Chace’s experience on the Hill was anything but narrow. In addition to students from coastal states, Chace got to know people from all over the country: Tennessee, Michigan and of course Ohio, as well as from far-flung corners of the world. Because of Kenyon’s size, she told me, people learn from one another. And while it might appear that a rural campus has the potential for isolation and insulation, in fact, the opposite seems to be true. Kenyon is populated by students with entirely different views on culture, spirituality, politics and academics.  What’s also interesting is that the myth of teachers and students hanging out together is a reality at Kenyon. Chace often had coffee with her professors and has maintained friendships with them.

By the time my younger daughter was contemplating college, Kenyon wasn’t at the top of her list. Inevitably, Ava-Rose wanted to carve out her own distinct path. But after touring several large universities and liberal arts colleges, she set off for a weekend to visit her sister in Gambier. I don’t exactly know what happened during those three days, but Ava-Rose arrived home with her heart set on Kenyon and is now a first-year student. Our 19-year-old has very different academic interests from her sister, intending to major in environmental studies. Taking classes from “Anthropology of Food” to an English course called “Making a Life” — which examines how literature contributes to understanding human existence in a deeper way — she is having her own Kenyon experience. I find it extraordinary and impressive that students who are on a broadly scientific track, like Ava-Rose, don’t need to bid farewell to the arts; they are in fact encouraged to move between disciplines.

Outside the classroom, Ava-Rose has been able to pursue other interests, volunteering at the Kenyon Farm, making bread and knitting. During the first couple of months she attended talks by authors including acclaimed Irish novelist Colm Tóibín and the cutting-edge Chicago poet/rapper Nate Marshall. Perhaps the most exciting cultural event of the semester for Ava-Rose was an invigorating lecture by Robin Wall Kimmerer, a distinguished botanist and author. It strikes me that the eclectic mix of speakers and the intimacy of the settings at Kenyon are unique, highlighting the vibrancy of the College.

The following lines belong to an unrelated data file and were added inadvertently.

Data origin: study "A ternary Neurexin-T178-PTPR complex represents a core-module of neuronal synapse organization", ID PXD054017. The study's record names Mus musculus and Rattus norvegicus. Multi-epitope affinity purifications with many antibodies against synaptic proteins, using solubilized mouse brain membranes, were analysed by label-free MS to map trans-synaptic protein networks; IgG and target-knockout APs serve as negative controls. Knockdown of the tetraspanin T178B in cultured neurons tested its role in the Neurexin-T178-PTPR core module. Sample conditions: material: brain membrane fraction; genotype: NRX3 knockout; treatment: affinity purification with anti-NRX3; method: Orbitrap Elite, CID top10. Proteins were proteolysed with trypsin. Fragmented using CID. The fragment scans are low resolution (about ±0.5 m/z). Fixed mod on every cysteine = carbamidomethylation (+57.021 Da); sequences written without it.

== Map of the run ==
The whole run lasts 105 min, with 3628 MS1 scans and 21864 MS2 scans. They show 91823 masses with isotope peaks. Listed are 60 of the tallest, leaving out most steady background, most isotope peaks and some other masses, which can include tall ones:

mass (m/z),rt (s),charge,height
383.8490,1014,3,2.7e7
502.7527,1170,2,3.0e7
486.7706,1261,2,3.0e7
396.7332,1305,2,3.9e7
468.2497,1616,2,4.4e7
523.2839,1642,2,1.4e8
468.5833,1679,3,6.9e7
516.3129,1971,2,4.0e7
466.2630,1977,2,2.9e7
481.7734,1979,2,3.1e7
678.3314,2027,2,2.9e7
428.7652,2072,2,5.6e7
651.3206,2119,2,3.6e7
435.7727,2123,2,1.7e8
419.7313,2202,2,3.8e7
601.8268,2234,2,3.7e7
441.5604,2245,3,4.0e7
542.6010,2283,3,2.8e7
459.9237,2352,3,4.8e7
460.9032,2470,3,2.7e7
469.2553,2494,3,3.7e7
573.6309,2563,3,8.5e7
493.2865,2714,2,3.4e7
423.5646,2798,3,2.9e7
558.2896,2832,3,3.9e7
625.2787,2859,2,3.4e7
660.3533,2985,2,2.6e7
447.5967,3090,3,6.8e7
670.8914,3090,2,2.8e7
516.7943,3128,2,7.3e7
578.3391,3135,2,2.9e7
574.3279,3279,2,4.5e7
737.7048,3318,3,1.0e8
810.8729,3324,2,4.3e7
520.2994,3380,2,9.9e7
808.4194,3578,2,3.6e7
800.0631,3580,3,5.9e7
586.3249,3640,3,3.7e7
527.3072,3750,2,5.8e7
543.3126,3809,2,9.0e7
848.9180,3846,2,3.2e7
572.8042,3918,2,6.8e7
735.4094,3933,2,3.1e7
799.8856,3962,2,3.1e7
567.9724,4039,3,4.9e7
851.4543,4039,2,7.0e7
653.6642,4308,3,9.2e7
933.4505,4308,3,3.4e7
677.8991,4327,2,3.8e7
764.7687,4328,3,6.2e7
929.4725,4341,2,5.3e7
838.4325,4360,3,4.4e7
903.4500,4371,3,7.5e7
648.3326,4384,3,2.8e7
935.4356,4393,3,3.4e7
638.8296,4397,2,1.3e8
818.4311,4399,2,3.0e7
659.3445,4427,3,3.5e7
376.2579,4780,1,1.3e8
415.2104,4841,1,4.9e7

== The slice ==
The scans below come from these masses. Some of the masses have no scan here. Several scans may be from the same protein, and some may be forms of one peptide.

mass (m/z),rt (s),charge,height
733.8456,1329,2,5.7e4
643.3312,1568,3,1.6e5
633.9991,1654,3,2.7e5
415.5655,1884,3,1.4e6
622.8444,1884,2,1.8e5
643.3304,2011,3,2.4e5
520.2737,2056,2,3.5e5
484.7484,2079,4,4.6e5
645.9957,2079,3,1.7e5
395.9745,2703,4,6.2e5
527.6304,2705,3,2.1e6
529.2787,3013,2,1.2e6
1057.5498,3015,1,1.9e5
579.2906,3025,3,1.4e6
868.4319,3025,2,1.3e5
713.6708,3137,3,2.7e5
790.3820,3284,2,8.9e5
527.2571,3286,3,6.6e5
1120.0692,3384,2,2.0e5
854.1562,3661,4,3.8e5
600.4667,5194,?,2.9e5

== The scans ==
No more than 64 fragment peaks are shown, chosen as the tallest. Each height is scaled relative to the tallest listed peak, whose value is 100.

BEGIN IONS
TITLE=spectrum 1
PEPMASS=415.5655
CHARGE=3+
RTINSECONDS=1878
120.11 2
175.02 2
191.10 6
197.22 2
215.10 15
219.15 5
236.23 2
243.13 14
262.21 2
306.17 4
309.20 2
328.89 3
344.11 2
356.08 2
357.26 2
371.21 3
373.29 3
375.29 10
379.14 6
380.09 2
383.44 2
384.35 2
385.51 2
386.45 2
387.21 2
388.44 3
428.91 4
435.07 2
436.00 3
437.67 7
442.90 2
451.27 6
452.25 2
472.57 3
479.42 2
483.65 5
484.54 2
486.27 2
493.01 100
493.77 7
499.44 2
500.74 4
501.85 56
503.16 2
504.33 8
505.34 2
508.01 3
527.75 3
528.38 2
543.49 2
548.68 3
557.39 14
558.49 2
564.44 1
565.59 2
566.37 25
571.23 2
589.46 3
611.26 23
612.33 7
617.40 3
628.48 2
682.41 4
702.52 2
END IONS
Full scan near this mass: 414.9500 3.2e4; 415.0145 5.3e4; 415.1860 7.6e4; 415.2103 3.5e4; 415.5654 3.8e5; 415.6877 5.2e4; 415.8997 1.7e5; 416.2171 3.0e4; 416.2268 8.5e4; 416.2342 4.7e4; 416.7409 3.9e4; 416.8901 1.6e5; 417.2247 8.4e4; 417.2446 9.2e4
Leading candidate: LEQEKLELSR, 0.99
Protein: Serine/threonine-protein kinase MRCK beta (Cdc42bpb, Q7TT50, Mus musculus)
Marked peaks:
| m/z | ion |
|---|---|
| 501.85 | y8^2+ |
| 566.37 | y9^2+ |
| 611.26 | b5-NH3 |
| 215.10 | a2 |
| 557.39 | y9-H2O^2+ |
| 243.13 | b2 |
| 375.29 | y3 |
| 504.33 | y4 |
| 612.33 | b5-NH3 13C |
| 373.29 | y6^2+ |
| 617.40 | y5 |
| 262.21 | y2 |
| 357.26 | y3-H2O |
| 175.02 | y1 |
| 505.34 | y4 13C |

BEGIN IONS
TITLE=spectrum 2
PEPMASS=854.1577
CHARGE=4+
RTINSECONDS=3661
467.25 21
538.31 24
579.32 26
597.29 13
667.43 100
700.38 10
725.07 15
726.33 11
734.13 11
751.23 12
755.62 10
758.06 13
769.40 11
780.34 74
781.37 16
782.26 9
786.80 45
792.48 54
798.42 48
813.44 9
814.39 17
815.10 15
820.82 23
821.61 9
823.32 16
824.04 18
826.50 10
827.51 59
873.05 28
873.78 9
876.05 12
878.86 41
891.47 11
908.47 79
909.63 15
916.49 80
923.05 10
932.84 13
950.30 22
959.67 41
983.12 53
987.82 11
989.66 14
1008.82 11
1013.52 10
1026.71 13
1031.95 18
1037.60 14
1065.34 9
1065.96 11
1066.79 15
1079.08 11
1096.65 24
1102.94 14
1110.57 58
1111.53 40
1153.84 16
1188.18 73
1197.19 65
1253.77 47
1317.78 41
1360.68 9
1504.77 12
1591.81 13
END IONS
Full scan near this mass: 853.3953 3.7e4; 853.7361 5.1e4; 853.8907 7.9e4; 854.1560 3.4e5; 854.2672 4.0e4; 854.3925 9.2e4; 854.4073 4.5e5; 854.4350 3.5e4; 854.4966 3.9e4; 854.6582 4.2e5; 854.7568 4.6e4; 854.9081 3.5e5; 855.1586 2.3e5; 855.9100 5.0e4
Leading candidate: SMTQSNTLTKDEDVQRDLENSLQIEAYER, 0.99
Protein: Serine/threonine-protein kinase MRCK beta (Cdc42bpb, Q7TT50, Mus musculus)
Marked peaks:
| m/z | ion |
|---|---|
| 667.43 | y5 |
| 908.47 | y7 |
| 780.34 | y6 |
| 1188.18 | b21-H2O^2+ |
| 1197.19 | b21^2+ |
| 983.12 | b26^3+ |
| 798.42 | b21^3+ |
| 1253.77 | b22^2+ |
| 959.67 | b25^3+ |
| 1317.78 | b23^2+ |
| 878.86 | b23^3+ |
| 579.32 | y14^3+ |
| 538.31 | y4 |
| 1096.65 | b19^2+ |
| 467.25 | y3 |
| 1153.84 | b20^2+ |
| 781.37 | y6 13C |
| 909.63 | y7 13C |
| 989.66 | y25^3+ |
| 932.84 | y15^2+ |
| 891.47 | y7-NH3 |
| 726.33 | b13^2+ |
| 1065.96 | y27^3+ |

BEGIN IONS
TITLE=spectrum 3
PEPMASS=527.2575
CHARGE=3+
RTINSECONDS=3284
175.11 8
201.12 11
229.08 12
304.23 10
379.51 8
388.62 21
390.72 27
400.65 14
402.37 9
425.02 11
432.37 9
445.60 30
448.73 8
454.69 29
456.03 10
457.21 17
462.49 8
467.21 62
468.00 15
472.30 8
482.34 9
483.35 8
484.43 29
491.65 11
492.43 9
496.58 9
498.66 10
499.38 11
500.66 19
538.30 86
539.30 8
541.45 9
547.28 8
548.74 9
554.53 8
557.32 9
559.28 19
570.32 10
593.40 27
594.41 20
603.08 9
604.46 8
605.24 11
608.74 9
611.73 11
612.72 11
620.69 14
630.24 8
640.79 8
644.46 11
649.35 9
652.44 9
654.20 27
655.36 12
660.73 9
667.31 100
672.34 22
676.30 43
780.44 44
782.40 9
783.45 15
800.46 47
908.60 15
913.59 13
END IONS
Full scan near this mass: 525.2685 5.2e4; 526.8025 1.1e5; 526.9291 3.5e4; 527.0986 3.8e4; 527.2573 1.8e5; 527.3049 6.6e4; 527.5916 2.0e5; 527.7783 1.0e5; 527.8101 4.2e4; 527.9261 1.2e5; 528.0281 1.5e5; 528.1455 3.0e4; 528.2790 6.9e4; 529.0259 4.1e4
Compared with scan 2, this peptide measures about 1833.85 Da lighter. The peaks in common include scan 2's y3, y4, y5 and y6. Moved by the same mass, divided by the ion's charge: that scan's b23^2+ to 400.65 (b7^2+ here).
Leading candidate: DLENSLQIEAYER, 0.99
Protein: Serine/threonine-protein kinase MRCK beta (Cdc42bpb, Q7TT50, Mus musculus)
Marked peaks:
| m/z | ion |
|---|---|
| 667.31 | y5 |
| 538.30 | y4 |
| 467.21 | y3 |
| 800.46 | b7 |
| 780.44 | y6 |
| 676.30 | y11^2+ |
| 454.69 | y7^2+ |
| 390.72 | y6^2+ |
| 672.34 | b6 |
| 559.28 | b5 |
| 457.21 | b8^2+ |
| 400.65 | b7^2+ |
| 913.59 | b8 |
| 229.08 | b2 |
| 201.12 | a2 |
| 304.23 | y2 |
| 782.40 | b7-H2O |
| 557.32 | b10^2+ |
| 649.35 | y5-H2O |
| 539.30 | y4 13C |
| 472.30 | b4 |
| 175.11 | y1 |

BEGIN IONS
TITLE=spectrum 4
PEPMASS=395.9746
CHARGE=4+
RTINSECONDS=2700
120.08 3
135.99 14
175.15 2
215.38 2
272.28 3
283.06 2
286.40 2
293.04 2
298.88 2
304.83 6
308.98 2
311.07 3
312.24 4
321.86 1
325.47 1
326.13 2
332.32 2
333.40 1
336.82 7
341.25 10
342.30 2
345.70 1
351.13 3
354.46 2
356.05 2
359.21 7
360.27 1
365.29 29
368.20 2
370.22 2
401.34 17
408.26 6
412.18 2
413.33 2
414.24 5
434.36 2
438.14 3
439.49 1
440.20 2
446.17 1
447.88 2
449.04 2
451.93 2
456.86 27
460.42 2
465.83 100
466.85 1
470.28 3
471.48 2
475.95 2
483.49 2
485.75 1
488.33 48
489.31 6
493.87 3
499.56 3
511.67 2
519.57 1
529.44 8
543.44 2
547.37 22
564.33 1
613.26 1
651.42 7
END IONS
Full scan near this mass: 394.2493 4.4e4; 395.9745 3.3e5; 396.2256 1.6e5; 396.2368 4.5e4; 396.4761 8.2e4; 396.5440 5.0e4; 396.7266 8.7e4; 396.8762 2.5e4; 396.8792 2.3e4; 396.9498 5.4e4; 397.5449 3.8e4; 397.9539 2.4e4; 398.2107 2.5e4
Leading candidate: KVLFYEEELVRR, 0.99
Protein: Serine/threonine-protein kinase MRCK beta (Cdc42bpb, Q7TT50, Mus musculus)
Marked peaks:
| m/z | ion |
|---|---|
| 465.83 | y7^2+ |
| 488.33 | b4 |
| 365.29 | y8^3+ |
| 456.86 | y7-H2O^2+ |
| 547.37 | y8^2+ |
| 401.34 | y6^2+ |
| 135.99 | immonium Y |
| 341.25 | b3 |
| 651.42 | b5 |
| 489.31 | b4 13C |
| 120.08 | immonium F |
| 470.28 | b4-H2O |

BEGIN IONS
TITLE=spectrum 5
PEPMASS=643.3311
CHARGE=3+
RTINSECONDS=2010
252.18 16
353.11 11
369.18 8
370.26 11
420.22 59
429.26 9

As I sit mulling over this blog with my daughters during winter break, discussing the intrinsic value of the liberal arts, Chace suggests looking up both words in the dictionary. “Liberal” is defined as: being “willing to respect or accept behavior or opinions different from one’s own, being open to new ideas.” The “arts” are defined as: “works produced by human creative skill and imagination.” As an enthusiastic Kenyon parent and liberal arts convert, from my perspective those words aptly encapsulate the essence of what Kenyon has to offer: an education that expands horizons, encourages imaginative expression, inspires creativity and allows students to dream, learn and grow — becoming informed and active members of the community. I can’t imagine anything more exciting or worthwhile.